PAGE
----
"World's Greatest Fortifications Guard France" - Modern Mechanix (1934)
This kind of action by backward example is called reasoning by false analogy and can lead to highly unexpected, nasty results. In World War Two it took Guderian's highly mobile blitzkrieg a mere six weeks to bring France to its knees; German tanks simply bypassed the static Line.
Today, the Fed and Treasury are institutionally scarred by - and scared to death of - the deflation monster which devoured the US economy during the Great Depression. Responding to the current crisis, they are throwing up vast walls of public money to surround failing private financial institutions, intending thus to prevent the monster from entering and mauling the real economy. That's a dangerous fallacy.
I agree that preserving the public's trust towards financial institutions is important; no one wants a repeat of 1930's bank runs and closures. But that's not enough - not by a long shot. What ails the economy today is completely different from what sickened it during the Great Depression and requires radical surgery, instead of massive doses of vitamin C.
Let's start with the diagnosis.
Today's problem is a rapid and accelerating depletion of the Earth's biosphere caused by the one-two combination punch of increased activity by a rising population. In plain language, more people wanting more "stuff".
This "illness" is aggravated by two relatively recent developments:
- The adoption of dogmatic free-market ideology by the entire world. This is a false analogy tragedy because Adam Smith's invisible hand can no longer regulate a resource-limited world of 7 billion inhabitants, since it cannot exact the proper price for "common" goods like topsoil, water and a temperate climate. It's like this: scientific thought has advanced by quantum leaps, while "dismal" economists are still religiously adhering to the teachings of a gentleman who died in 1790, one hundred and fifteen years before Albert Einstein published his special theory of relativity.*
- The creation and explosive misuse of credit derivatives like CDOs and CDSs provided an illusion of financial innovation, causing a vast expansion of debt versus income. Instead of financial innovation, however, all that happened was the ruinous mispricing of credit risk.
The faster rate of biosphere degradation is firmly connected with the explosion of debt, since the latter enabled an inordinate acceleration of consumption and thus usage of resources and higher pollution.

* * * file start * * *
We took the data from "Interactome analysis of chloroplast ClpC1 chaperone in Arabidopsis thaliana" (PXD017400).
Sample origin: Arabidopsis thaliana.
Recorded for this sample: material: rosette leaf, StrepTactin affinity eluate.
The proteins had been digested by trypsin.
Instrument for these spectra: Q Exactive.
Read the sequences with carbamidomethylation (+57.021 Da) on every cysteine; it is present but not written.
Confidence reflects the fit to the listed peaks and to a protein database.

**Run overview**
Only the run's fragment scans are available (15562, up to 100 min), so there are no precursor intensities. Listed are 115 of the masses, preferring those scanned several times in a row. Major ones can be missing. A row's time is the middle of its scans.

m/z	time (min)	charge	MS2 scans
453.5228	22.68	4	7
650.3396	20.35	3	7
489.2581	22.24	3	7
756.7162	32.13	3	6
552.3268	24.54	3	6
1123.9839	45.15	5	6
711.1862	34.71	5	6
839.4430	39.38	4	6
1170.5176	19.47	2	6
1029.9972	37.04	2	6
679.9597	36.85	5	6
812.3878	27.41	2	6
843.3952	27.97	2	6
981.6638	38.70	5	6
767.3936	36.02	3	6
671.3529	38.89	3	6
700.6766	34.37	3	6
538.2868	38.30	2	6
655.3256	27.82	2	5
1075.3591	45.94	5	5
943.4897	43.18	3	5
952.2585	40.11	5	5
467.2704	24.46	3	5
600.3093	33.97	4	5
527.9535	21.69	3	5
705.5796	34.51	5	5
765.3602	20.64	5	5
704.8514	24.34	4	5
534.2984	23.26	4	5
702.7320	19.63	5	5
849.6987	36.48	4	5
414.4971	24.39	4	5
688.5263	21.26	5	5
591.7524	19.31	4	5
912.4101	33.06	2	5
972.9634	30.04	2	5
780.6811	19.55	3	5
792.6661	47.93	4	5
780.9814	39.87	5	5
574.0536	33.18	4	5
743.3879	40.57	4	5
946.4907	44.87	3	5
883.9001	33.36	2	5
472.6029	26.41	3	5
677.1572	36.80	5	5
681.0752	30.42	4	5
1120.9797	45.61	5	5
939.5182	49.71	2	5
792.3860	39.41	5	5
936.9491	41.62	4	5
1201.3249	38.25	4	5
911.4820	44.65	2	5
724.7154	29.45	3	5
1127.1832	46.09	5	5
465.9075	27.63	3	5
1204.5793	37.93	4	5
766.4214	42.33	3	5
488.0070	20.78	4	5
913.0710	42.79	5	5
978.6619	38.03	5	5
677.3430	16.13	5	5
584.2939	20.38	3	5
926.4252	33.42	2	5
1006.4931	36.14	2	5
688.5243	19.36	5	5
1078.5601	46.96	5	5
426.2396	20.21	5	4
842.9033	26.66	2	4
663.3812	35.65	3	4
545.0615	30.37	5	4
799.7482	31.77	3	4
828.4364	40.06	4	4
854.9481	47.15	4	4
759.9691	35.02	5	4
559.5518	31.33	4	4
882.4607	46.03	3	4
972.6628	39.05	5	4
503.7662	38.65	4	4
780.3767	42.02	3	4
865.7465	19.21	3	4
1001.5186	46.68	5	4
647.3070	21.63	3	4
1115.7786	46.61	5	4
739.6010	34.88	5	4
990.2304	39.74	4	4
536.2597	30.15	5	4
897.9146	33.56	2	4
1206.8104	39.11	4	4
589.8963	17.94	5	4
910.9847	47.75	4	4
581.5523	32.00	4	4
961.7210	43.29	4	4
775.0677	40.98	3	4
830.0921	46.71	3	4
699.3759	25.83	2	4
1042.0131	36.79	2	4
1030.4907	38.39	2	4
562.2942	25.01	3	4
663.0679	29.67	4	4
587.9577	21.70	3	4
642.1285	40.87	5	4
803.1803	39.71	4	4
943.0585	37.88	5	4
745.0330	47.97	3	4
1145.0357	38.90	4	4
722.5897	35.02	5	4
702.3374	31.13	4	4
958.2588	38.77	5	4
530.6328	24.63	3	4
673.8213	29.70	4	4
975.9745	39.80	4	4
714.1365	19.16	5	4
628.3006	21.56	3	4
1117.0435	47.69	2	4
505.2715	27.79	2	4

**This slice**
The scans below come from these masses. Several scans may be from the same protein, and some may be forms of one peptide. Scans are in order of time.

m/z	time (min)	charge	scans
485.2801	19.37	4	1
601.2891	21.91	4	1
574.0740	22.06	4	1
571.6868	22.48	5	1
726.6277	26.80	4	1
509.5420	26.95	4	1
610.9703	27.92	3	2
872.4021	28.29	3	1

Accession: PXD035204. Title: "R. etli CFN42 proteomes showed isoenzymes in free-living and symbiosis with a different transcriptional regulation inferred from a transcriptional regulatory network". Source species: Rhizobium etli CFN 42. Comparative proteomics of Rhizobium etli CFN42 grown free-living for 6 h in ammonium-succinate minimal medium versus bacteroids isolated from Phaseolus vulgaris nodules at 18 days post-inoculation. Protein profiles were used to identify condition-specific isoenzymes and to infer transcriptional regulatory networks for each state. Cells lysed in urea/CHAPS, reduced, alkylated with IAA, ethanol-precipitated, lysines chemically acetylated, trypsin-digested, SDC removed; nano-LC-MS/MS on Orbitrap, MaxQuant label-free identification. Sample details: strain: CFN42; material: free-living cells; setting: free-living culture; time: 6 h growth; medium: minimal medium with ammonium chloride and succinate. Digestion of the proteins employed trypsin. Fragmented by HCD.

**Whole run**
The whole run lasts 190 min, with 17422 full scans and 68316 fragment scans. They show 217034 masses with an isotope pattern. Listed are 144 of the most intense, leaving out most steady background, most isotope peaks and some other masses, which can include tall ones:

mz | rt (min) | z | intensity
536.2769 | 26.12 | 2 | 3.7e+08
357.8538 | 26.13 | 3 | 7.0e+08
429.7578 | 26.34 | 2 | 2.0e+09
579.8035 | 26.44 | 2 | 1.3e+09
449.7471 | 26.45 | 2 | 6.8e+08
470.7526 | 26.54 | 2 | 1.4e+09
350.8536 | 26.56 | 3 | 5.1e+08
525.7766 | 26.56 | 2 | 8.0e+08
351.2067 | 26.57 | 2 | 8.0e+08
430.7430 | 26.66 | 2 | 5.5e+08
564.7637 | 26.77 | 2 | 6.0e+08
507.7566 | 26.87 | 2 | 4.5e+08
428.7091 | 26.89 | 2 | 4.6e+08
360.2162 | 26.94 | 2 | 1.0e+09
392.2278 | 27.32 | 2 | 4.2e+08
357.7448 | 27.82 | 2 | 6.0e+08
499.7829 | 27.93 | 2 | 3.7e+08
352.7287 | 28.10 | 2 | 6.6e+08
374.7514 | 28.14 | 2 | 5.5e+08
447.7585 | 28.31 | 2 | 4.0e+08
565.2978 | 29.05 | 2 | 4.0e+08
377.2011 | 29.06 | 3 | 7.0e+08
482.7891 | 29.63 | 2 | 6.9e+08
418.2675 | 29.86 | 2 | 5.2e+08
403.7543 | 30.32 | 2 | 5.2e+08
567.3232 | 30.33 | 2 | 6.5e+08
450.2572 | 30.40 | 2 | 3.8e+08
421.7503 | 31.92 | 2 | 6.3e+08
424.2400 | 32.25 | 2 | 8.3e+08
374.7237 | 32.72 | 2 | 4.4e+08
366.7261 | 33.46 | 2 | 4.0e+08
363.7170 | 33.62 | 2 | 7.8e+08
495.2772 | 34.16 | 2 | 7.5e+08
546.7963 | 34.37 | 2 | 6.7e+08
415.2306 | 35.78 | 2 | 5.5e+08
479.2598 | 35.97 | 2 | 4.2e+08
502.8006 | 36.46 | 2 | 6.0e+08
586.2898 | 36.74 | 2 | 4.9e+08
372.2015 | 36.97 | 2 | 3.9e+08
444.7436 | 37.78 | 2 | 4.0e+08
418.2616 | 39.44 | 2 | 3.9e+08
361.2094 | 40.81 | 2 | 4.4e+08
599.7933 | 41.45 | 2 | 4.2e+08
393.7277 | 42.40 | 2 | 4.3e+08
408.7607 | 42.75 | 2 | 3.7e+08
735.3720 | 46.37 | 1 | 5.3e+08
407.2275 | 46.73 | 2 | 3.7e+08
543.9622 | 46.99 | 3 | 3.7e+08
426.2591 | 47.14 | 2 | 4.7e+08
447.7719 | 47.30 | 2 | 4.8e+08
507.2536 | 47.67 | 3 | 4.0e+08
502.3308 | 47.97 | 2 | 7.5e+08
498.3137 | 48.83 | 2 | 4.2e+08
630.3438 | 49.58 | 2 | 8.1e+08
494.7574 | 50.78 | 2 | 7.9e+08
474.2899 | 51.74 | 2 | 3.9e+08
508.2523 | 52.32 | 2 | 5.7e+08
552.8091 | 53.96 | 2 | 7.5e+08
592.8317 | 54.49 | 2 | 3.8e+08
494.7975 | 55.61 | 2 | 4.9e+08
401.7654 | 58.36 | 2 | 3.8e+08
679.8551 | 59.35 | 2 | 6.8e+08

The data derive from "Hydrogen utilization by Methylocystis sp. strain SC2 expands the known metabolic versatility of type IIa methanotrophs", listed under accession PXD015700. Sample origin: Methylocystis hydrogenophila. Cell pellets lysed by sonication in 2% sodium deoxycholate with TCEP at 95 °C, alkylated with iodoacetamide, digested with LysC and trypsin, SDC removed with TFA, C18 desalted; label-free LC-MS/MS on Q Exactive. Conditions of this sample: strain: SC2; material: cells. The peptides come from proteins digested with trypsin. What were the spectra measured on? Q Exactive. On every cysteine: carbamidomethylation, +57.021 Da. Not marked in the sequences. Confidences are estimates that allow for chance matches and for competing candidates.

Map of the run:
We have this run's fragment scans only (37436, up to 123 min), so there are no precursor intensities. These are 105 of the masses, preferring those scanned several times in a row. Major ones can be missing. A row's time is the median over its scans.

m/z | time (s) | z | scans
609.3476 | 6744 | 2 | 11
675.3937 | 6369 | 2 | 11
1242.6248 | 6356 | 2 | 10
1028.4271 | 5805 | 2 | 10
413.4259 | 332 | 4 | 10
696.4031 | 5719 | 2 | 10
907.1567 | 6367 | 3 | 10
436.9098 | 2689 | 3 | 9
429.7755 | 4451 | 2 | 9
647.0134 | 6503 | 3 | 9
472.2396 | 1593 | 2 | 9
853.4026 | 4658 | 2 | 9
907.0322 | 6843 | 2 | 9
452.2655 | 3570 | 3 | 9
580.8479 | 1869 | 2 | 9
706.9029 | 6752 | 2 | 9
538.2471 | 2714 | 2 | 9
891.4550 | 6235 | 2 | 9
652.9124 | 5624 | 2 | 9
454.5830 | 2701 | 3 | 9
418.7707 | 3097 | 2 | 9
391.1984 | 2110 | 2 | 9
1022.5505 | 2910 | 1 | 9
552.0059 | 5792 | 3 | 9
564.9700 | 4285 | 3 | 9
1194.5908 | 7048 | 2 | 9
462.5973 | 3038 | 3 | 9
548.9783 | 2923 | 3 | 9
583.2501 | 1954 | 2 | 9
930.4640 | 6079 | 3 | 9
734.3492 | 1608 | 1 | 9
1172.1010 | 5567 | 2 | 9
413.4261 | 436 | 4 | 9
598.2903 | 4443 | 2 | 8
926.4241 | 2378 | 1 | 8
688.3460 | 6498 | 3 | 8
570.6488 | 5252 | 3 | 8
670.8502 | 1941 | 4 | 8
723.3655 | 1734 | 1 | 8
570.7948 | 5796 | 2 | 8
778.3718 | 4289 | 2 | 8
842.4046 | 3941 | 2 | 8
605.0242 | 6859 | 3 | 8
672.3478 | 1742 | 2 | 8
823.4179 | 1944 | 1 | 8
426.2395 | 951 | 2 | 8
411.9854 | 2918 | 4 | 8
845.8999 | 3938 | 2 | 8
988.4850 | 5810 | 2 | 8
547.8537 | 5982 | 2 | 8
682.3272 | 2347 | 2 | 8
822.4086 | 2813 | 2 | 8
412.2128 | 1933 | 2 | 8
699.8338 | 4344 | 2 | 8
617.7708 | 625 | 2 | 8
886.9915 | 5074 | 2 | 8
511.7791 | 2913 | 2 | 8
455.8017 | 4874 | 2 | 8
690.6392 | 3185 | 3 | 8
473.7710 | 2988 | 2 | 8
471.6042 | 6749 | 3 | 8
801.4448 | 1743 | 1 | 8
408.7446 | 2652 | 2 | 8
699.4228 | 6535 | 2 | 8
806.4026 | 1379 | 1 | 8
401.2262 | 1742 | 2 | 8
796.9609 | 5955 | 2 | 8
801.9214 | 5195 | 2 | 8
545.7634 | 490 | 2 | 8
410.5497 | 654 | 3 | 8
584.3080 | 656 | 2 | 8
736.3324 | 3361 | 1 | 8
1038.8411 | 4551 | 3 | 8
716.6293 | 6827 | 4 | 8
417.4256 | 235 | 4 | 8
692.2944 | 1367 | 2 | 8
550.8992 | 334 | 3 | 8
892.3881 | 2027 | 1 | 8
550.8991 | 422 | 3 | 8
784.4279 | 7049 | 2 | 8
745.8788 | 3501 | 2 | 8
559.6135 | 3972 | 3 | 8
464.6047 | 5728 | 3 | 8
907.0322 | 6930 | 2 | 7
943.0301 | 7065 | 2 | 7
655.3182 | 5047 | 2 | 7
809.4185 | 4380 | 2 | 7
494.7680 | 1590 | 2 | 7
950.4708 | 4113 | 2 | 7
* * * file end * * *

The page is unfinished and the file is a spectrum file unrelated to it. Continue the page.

Let's go back to the Fed and Treasury. Yes, it is likely that current initiatives will succeed in flooding the system with dollars; after all, it's just (fiat) money. And, yes, it is likely that they will thus engineer a "thaw" in money and credit markets and probably in equities, too. But if that's all the government does, then the cheer will be short-lived.
If we myopically focus on mere GDP boosting via renewed lending and consumption, then we will quickly suffer from a whiplash as the real economy continues to deteriorate, weighed down by the "external" biosphere costs that we have so far ignored in our global accounting books.
I don't know how soon we could, or should, declare a partial "victory" against credit market troubles. But I do know that if we do so and then rest on our laurels in the belief that we have successfully avoided the worst, then that would be our worst mistake. Because what we need, instead, is a radical break from our conventional growth-at-all-costs groupthink, a declaration of war against black energy, massive investments in green energy and organic food and, yes, a serious re-think of our current pension schemes that depend entirely on Permagrowth.
We've got to stop digging massive financial trenches and start building lots of solar, wind and organic farms.
Otherwise, best be on the lookout for the panzers.
P.S. I am personally much more impressed and touched by the message provided by Michelle Obama's planting of an organic vegetable garden in the White House than just about anything done by Bernanke, Geithner and Co.
* For historical context, in Smith's time stealing goods valued over 40 shillings carried a mandatory death sentence.